I also started doing a content audit, where I’m going through every single one of the posts on this site and updating them in some way or simply deleting them. I started with more than 550 posts and currently have just 404—and I’ve only gone from 2011 through to mid-2014! I’ve made sure that anyone who is new to the site could still go back, read from the beginning and understand exactly how I got to where I am today. Nothing about my story is missing. I’m just clearing out all the posts that don’t add to it or help people. (This feels good, especially when you think about how much changes from age 25 to age 33!)

And on that note: I quietly celebrated my 33rd birthday on July 7th. :)

There’s so much more I could say and share, but this post is already way longer than I intended—and I really want to honour my original idea for it, which was to talk about the value of living through (and not always publicly sharing) the messiness of life. I still don’t know exactly why I was sad at the end of my trip. I think it probably had something to do with the fact that I’d been living on the edge of my comfort zone all year—mostly with work, but also with some of my travels. But I’m not going to force myself to find the answer. Instead, I’m giving myself some grace and accepting the fact that we simply can’t be happy all the time (even on vacation).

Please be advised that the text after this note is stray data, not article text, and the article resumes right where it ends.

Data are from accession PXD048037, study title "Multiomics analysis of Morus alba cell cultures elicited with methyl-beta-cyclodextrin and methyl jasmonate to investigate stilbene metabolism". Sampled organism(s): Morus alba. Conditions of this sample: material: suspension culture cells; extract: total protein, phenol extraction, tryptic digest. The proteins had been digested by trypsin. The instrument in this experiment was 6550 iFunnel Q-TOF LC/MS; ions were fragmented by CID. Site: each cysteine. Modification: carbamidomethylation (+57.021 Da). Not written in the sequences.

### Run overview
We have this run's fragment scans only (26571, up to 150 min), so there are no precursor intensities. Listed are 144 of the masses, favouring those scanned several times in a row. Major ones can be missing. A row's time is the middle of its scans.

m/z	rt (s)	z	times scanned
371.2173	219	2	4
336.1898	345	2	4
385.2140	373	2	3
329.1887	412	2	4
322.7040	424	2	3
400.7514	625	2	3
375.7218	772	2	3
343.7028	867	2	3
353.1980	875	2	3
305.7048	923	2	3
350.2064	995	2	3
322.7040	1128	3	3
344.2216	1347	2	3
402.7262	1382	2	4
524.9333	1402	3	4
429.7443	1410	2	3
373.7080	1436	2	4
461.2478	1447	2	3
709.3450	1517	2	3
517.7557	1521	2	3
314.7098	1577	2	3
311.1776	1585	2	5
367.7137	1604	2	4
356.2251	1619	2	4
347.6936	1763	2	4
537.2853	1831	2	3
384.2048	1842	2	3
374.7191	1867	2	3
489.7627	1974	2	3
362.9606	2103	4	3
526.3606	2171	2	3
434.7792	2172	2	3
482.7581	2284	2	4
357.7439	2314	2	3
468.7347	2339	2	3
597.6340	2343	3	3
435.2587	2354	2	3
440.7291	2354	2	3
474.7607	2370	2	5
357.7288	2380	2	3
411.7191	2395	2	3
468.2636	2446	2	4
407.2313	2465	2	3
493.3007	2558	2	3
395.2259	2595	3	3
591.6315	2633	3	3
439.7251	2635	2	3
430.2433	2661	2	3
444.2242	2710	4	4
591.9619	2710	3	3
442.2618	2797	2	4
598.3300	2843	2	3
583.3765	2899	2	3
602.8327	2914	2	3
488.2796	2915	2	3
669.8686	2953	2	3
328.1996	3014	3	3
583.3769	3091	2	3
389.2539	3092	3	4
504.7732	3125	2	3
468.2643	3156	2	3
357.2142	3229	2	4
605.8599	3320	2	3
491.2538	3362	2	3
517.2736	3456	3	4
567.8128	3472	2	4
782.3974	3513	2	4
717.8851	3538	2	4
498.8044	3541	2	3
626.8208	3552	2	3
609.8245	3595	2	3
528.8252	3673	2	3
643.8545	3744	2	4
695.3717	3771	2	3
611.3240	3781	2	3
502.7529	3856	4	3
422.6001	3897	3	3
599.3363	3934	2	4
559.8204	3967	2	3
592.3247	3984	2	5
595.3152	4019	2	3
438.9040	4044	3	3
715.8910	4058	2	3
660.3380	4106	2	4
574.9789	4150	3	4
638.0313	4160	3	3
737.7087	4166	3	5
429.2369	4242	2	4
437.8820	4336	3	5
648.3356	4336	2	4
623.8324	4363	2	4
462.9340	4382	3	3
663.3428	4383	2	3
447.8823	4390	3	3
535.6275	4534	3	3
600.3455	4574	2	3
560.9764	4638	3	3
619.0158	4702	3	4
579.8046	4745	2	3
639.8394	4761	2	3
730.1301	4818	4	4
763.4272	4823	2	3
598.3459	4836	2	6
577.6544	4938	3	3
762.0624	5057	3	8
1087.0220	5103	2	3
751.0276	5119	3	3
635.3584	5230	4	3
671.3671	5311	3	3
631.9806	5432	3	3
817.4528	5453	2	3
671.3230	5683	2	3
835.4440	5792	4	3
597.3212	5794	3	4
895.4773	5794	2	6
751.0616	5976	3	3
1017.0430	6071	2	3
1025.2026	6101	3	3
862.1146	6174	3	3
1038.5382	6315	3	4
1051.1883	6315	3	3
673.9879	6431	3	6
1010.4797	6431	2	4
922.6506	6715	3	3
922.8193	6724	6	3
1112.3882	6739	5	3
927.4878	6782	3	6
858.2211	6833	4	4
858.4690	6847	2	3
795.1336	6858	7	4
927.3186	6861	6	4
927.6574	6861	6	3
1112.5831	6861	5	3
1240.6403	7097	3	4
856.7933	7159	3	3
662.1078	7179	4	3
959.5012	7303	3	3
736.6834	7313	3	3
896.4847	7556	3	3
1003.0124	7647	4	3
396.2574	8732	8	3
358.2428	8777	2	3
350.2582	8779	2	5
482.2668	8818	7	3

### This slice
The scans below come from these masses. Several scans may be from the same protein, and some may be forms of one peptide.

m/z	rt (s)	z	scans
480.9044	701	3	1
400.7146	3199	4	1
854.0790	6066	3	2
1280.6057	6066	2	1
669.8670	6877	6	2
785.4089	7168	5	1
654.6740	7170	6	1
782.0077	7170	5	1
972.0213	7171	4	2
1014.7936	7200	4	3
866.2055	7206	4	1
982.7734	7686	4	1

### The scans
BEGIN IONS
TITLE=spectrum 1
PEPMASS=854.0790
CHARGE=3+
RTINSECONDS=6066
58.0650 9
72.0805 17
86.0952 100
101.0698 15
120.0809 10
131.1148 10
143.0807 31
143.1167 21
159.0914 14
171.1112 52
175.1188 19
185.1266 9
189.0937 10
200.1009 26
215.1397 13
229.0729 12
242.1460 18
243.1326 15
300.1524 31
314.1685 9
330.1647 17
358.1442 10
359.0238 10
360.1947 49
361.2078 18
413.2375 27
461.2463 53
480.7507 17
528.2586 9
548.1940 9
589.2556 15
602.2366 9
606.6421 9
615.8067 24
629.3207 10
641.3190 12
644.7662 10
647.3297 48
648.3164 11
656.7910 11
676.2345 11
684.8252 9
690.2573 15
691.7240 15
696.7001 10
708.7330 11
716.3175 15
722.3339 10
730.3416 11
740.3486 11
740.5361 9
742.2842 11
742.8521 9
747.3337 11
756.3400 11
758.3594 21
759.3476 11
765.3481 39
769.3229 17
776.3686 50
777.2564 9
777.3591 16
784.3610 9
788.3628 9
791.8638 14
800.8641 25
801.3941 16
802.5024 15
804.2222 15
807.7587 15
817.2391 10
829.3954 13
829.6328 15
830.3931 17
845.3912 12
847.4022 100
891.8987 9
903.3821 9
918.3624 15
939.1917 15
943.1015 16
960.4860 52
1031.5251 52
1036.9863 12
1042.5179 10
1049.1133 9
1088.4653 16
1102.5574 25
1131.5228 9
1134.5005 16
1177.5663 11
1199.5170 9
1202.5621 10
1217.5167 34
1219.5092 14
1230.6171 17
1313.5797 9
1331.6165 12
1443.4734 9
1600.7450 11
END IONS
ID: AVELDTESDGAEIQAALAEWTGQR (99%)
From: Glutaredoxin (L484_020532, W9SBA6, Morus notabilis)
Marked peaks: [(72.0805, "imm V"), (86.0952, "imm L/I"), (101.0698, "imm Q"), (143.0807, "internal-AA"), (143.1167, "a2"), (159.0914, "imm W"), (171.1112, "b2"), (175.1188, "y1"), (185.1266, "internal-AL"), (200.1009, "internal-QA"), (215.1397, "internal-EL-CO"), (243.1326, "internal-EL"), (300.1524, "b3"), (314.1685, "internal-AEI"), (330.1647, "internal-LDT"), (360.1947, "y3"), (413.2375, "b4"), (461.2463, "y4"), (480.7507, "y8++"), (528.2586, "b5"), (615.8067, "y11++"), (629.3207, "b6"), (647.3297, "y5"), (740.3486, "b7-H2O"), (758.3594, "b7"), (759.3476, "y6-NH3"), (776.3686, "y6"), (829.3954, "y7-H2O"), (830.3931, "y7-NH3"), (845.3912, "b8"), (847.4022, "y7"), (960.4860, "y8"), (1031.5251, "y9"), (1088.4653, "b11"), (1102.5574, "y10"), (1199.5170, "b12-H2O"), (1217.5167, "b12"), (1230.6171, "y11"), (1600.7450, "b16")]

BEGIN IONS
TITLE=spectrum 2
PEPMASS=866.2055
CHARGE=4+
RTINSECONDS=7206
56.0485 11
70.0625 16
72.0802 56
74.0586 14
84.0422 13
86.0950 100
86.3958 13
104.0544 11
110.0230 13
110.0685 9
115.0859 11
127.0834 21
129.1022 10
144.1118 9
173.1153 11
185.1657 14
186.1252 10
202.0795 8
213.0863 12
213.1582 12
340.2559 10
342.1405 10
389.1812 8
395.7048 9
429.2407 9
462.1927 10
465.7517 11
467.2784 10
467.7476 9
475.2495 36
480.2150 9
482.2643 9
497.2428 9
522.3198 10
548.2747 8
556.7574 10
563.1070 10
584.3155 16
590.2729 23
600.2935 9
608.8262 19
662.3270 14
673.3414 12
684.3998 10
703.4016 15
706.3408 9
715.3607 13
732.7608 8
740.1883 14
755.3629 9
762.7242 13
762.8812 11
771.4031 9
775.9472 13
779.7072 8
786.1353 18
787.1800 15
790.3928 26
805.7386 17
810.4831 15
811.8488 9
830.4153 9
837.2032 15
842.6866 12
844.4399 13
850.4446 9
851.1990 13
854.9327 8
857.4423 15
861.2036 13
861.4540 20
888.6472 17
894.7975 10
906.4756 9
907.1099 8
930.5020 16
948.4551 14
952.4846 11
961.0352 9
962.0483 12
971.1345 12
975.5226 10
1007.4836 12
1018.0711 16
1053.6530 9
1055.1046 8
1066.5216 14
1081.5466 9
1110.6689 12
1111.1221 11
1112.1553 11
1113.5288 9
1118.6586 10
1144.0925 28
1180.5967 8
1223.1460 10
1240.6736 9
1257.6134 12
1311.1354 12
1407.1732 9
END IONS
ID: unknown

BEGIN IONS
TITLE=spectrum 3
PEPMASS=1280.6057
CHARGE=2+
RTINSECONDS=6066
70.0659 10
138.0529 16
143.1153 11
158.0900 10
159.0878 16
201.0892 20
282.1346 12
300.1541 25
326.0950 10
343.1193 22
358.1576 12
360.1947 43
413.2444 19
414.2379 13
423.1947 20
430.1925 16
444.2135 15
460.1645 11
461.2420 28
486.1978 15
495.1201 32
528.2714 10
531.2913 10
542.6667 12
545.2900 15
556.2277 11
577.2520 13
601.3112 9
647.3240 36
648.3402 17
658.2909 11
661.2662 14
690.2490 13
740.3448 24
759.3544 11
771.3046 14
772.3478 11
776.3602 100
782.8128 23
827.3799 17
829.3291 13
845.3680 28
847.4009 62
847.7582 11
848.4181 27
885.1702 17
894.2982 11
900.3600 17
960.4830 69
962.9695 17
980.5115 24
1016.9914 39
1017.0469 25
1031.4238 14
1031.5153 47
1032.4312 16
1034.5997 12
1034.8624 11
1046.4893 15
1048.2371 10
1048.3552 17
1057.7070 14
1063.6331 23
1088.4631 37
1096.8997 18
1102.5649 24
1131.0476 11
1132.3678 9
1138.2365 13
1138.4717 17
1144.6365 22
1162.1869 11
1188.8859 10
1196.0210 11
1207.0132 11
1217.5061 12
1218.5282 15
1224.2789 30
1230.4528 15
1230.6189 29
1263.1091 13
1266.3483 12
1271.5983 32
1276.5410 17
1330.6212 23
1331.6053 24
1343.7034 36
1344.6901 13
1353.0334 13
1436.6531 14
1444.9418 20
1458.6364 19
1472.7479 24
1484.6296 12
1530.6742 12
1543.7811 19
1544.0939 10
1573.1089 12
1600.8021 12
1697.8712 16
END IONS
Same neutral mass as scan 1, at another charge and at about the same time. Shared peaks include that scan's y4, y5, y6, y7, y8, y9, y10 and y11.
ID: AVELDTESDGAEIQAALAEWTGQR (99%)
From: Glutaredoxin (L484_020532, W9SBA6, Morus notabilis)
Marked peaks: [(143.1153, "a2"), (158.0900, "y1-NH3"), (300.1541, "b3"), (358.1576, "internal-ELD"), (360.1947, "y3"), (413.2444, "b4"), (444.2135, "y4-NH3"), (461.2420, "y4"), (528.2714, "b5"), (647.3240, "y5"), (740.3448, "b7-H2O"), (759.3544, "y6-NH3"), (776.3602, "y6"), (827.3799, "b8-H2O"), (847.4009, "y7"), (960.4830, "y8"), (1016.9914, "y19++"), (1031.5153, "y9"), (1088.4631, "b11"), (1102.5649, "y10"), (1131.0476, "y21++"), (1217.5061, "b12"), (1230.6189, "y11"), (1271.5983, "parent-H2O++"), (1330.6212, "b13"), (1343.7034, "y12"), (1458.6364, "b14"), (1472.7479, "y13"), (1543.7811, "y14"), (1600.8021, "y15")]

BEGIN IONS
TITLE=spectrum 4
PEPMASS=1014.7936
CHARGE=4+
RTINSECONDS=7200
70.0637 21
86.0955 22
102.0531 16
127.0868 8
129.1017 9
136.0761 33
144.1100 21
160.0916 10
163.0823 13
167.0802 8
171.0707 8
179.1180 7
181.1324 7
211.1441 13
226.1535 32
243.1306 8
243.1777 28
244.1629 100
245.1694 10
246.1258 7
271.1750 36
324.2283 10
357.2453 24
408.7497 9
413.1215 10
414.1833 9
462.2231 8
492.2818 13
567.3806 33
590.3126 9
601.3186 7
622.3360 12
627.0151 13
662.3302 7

However, in saying that, I’ve also had a number of conversations with friends since I’ve been home, and I can’t help but notice that a similar theme keeps coming up over and over again. Those of us who have been publicly documenting our life/work/progress for many years are feeling like something has to change. Either we need to take more time off for ourselves, change the way/amount/frequency we share, or quit certain projects altogether. Because it’s starting to feel like it’s all becoming a bit too much, and that it would be nice to live a little more—and perhaps share a little less (or just share in a different way).